It’s sometimes relatively easy to trace at least some of the childhood influences that led to taking up a hobby like wargaming. I was reminded about a couple of mine, recently, when a discussion cropped up in the pub (as it will) about remembering old television programmes.
I don’t know why English television during the late1960s and early 1970s imported so many French series aimed at children, dubbed them badly into English, and then broadcast them during every school holiday, over and over again. I’ll say now that one exception to the bad dubbing,The Magic Roundabout, was blessed with a splendidly surreal narration by Eric Thompson, but that stands out because it really was the exception to a rule.
The same few French (and I may be wrong here, but I am pretty sure they were all French) serials came back again and again. Belle and Sebastian, White Horses, and Robinson Crusoe were all school holiday staples – although the first two were commonly regarded as being “for girls” – to the point that, even now, I can clearly recall their theme tunes and even some of the lyrics that accompanied those tunes. This is not necessarily a good thing.
There were two other French serials that really stood out for me, though, and which I loved, and could watch however often they were broadcast – which, in the case of the second one, was I believe only once.
The Flashing Blade was a historical adventure set during a war between France and Spain in 1530. With the French-held fortress of Casal besieged by Spanish forces, the Chevalier Recci and his faithful servant, Guillot, set out to fetch help for the beleaguered French garrison, their adventures stretching across twelve episodes. Actually, thirteen episodes, as for some reason the last of them was never shown on British television.
That wasn’t the only issue. At the time, of course, I had no idea that The Flashing Blade was set during the Second Mantuan War (1528-30), or that the Siege of Casal was a real historical event. Therefore it slipped my notice that while the story was set during 1530, the real-life Casal had been relieved from the Spanish siege in 1529. But I’m sure that, even if I had known, such historical inaccuracy wouldn’t have spoiled my enjoyment at the time. After all, how many children’s television programmes have landsknechts appearing in them?
Another French series that popped up on our television, and that I think had an influence on my evolution into becoming a wargamer, was Thibaud ou les Croisades, or in its slightly more prosaic dubbed-into-English form, Desert Crusader. As far as I know, this was only broadcast once, unlike those recycled holiday shows. Perhaps that has made it seem all the more precious in my memory, a dash of colourful mediaeval romanticism sandwiched between the other post-schoolday teatime children’s television shows like Blue Peter and The Doubledeckers, which seemed to me rather grey programmes in a grey world.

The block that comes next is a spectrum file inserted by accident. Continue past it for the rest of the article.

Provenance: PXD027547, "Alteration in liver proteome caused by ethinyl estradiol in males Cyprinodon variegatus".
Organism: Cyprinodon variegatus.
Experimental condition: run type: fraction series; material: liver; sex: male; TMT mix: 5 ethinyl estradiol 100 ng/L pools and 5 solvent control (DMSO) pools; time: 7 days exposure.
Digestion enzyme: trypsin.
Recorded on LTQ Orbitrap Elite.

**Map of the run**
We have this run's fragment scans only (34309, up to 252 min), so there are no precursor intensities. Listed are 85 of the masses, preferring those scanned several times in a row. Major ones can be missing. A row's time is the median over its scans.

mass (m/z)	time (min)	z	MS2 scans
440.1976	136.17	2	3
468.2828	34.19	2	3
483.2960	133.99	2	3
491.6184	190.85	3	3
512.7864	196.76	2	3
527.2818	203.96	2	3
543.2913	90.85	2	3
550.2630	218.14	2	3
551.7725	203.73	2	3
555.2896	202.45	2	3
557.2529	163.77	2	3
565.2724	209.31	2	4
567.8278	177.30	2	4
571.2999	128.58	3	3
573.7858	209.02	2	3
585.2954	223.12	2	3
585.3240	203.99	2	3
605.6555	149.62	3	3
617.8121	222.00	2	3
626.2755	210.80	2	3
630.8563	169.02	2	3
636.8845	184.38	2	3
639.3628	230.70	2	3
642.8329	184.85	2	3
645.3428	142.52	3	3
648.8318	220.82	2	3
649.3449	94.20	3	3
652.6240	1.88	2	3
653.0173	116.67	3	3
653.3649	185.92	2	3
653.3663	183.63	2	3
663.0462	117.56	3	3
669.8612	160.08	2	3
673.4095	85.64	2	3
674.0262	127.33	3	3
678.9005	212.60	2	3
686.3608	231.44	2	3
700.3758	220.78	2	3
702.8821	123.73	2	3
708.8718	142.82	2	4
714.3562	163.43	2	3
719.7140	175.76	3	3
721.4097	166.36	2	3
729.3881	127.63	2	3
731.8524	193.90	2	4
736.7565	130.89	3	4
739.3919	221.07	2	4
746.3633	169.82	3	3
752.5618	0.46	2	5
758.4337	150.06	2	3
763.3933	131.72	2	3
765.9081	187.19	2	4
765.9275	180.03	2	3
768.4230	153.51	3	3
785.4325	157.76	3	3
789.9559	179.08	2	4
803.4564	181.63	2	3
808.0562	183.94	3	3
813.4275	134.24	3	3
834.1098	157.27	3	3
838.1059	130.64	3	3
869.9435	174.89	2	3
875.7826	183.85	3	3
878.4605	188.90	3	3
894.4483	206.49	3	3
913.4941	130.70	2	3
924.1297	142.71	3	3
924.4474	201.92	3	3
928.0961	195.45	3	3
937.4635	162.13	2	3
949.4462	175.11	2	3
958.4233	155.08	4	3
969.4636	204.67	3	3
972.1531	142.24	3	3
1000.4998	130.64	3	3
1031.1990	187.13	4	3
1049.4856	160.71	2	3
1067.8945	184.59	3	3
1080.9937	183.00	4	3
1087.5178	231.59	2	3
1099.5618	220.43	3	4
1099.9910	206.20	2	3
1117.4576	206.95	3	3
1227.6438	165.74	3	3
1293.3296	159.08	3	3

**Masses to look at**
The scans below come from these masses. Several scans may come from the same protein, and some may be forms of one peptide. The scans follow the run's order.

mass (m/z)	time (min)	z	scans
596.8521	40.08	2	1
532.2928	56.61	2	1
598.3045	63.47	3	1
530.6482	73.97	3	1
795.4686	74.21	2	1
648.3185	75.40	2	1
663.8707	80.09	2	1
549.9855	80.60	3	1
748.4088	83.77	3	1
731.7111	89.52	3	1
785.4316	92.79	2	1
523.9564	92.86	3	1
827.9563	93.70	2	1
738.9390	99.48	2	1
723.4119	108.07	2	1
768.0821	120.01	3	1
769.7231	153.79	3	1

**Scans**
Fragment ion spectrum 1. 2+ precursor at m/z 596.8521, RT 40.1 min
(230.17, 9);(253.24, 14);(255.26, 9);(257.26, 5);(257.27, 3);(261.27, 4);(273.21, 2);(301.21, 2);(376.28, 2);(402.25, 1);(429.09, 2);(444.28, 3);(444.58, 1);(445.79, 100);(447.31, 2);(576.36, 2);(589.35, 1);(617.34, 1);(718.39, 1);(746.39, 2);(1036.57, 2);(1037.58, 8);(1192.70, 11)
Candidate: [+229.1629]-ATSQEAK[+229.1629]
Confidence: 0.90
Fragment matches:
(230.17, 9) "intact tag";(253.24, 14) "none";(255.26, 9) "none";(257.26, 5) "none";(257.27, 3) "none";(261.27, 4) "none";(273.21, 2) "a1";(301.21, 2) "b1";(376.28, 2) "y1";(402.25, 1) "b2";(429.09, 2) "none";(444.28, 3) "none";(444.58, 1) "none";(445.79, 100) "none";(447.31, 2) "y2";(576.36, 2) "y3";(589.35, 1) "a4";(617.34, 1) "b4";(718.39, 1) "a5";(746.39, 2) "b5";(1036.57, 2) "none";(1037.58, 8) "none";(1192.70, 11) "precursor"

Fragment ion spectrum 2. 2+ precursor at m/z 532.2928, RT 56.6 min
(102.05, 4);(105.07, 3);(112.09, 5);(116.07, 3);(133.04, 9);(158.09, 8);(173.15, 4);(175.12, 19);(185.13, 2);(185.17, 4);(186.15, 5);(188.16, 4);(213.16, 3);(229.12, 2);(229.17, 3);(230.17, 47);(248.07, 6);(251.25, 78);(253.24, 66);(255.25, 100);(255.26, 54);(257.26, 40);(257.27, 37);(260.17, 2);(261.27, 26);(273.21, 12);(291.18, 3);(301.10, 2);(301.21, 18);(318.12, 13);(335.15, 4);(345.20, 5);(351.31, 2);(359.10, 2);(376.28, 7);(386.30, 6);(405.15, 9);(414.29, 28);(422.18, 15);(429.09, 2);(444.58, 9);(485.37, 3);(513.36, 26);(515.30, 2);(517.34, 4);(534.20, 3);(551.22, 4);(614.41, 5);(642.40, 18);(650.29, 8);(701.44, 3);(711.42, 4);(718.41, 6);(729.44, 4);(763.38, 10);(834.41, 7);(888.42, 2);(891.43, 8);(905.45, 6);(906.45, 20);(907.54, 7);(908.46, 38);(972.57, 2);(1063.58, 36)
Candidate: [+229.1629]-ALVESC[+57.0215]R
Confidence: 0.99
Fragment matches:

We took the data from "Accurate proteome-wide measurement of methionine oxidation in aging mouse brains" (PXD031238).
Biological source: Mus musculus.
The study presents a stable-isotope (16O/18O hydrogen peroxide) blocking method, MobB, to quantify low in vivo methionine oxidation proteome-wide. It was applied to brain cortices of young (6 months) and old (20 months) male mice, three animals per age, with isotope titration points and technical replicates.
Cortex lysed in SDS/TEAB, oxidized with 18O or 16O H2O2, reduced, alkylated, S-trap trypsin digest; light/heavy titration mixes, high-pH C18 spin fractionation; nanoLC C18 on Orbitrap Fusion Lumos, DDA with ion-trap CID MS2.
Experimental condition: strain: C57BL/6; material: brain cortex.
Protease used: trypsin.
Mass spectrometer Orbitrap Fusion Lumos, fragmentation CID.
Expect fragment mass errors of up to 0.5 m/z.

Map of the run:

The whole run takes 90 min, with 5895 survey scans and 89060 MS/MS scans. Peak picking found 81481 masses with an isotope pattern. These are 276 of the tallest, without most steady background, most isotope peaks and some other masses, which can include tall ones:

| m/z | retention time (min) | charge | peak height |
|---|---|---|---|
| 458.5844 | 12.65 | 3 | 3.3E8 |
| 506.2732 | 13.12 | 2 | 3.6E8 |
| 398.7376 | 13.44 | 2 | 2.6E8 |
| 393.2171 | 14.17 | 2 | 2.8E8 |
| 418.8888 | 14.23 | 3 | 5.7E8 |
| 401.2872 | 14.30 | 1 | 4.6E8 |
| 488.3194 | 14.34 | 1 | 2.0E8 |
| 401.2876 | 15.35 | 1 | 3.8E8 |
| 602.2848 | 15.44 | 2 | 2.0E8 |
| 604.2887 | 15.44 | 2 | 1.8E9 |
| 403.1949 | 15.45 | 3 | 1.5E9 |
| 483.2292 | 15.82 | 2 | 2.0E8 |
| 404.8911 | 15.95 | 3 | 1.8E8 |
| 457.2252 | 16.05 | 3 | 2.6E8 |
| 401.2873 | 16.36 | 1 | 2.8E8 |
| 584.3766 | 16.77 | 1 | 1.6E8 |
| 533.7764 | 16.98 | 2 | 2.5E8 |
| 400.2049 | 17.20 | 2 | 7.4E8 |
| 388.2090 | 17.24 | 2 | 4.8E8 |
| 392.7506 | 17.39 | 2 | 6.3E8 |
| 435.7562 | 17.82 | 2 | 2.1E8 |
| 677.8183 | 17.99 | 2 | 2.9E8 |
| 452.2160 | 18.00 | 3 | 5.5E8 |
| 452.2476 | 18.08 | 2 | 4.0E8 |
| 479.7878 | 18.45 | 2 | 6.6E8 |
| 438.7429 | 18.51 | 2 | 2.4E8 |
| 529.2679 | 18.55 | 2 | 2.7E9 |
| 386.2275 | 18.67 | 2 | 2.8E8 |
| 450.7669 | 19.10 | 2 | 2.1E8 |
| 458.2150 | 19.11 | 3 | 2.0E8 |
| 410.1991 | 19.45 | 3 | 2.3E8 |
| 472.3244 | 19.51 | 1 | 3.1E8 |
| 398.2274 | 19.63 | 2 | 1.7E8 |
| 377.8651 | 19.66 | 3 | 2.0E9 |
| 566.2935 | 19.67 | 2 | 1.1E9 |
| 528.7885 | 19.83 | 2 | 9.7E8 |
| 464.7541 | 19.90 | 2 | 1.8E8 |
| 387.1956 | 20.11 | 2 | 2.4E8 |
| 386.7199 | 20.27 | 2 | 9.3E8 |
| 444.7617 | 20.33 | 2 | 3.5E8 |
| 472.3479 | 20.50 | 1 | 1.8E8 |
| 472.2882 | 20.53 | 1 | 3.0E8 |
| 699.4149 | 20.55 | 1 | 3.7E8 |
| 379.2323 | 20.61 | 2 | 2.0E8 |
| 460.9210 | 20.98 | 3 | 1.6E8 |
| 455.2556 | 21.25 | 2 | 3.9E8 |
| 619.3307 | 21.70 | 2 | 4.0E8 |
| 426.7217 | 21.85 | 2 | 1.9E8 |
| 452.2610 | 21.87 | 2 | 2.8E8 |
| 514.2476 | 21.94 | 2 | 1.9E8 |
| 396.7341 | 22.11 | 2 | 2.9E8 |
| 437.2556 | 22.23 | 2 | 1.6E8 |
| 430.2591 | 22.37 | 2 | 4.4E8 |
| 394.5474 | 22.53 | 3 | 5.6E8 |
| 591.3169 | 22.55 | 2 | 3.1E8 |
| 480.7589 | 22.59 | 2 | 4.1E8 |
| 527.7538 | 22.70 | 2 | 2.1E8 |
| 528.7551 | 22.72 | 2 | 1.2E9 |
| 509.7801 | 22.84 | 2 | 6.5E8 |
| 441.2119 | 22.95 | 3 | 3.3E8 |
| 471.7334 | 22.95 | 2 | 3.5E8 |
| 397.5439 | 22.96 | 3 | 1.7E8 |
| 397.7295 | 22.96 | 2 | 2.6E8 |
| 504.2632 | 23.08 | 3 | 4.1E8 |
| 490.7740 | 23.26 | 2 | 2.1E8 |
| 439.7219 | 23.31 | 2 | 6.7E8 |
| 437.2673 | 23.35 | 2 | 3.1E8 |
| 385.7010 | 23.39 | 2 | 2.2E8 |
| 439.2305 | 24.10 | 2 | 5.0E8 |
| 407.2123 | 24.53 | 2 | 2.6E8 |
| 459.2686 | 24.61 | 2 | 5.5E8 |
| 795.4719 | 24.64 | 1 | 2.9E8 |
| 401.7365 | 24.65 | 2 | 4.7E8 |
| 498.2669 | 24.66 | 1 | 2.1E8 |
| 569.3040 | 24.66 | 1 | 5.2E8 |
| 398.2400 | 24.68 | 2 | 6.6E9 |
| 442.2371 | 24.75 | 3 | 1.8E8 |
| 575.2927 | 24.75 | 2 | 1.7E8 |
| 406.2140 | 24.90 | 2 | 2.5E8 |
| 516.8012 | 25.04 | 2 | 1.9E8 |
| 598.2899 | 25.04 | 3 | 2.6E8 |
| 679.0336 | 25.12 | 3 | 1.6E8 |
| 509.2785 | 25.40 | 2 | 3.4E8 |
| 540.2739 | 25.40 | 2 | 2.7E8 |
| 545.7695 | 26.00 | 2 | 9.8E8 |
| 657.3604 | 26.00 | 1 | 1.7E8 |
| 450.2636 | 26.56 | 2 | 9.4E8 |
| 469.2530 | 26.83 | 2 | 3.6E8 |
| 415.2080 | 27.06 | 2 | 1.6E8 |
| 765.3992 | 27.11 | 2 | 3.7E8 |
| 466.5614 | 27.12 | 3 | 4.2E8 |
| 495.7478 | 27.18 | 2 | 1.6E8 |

I am reaching back through the haze of memory to write this, so I may be wrong, but as I recall the eponymous Thibaud was half-Saracen, which suggests there may have been some wider liberal message about race and religion, though frankly at the age of around twelve (I think) I was too taken with the aforementioned colourful mediaeval romanticism to notice.
It set my imagination afire, anyway. For some time, a lot of my games after watching Desert Crusader centred on the Airfix model of Fort Sahara, with a mix of Airfix plastic miniatures that could vaguely represent (to me, at the time, at least) the period of the Third Crusade; the Sheriff of Nottingham, Robin Hood, and Arabs sets. It so happened that the Arabs contained one figure that I always thought particularly looked like Thibaud himself, in his flowing white robes, and that’s the role it took in my games. In more recent times I re-acquired an Airfix Fort Sahara playset, including sprues of Foreign Legion and Arab miniatures, and was genuinely cheered to find that same “Thibaud” figure still included, even if he is now cast in orange rather than in his original white plastic form.
I’m pretty sure that both programmes could even now provide inspiration for wargaming. The Flashing Blade is available on a DVD (and yes, I do own a copy) that even includes the “missing” thirteenth episode. Sadly, I can’t find an English-language version of Desert Crusader, although all the episodes appear to be available on YouTube in the original, undubbed, French and under the original French title. I just wish my grasp of the French language was good enough to follow it!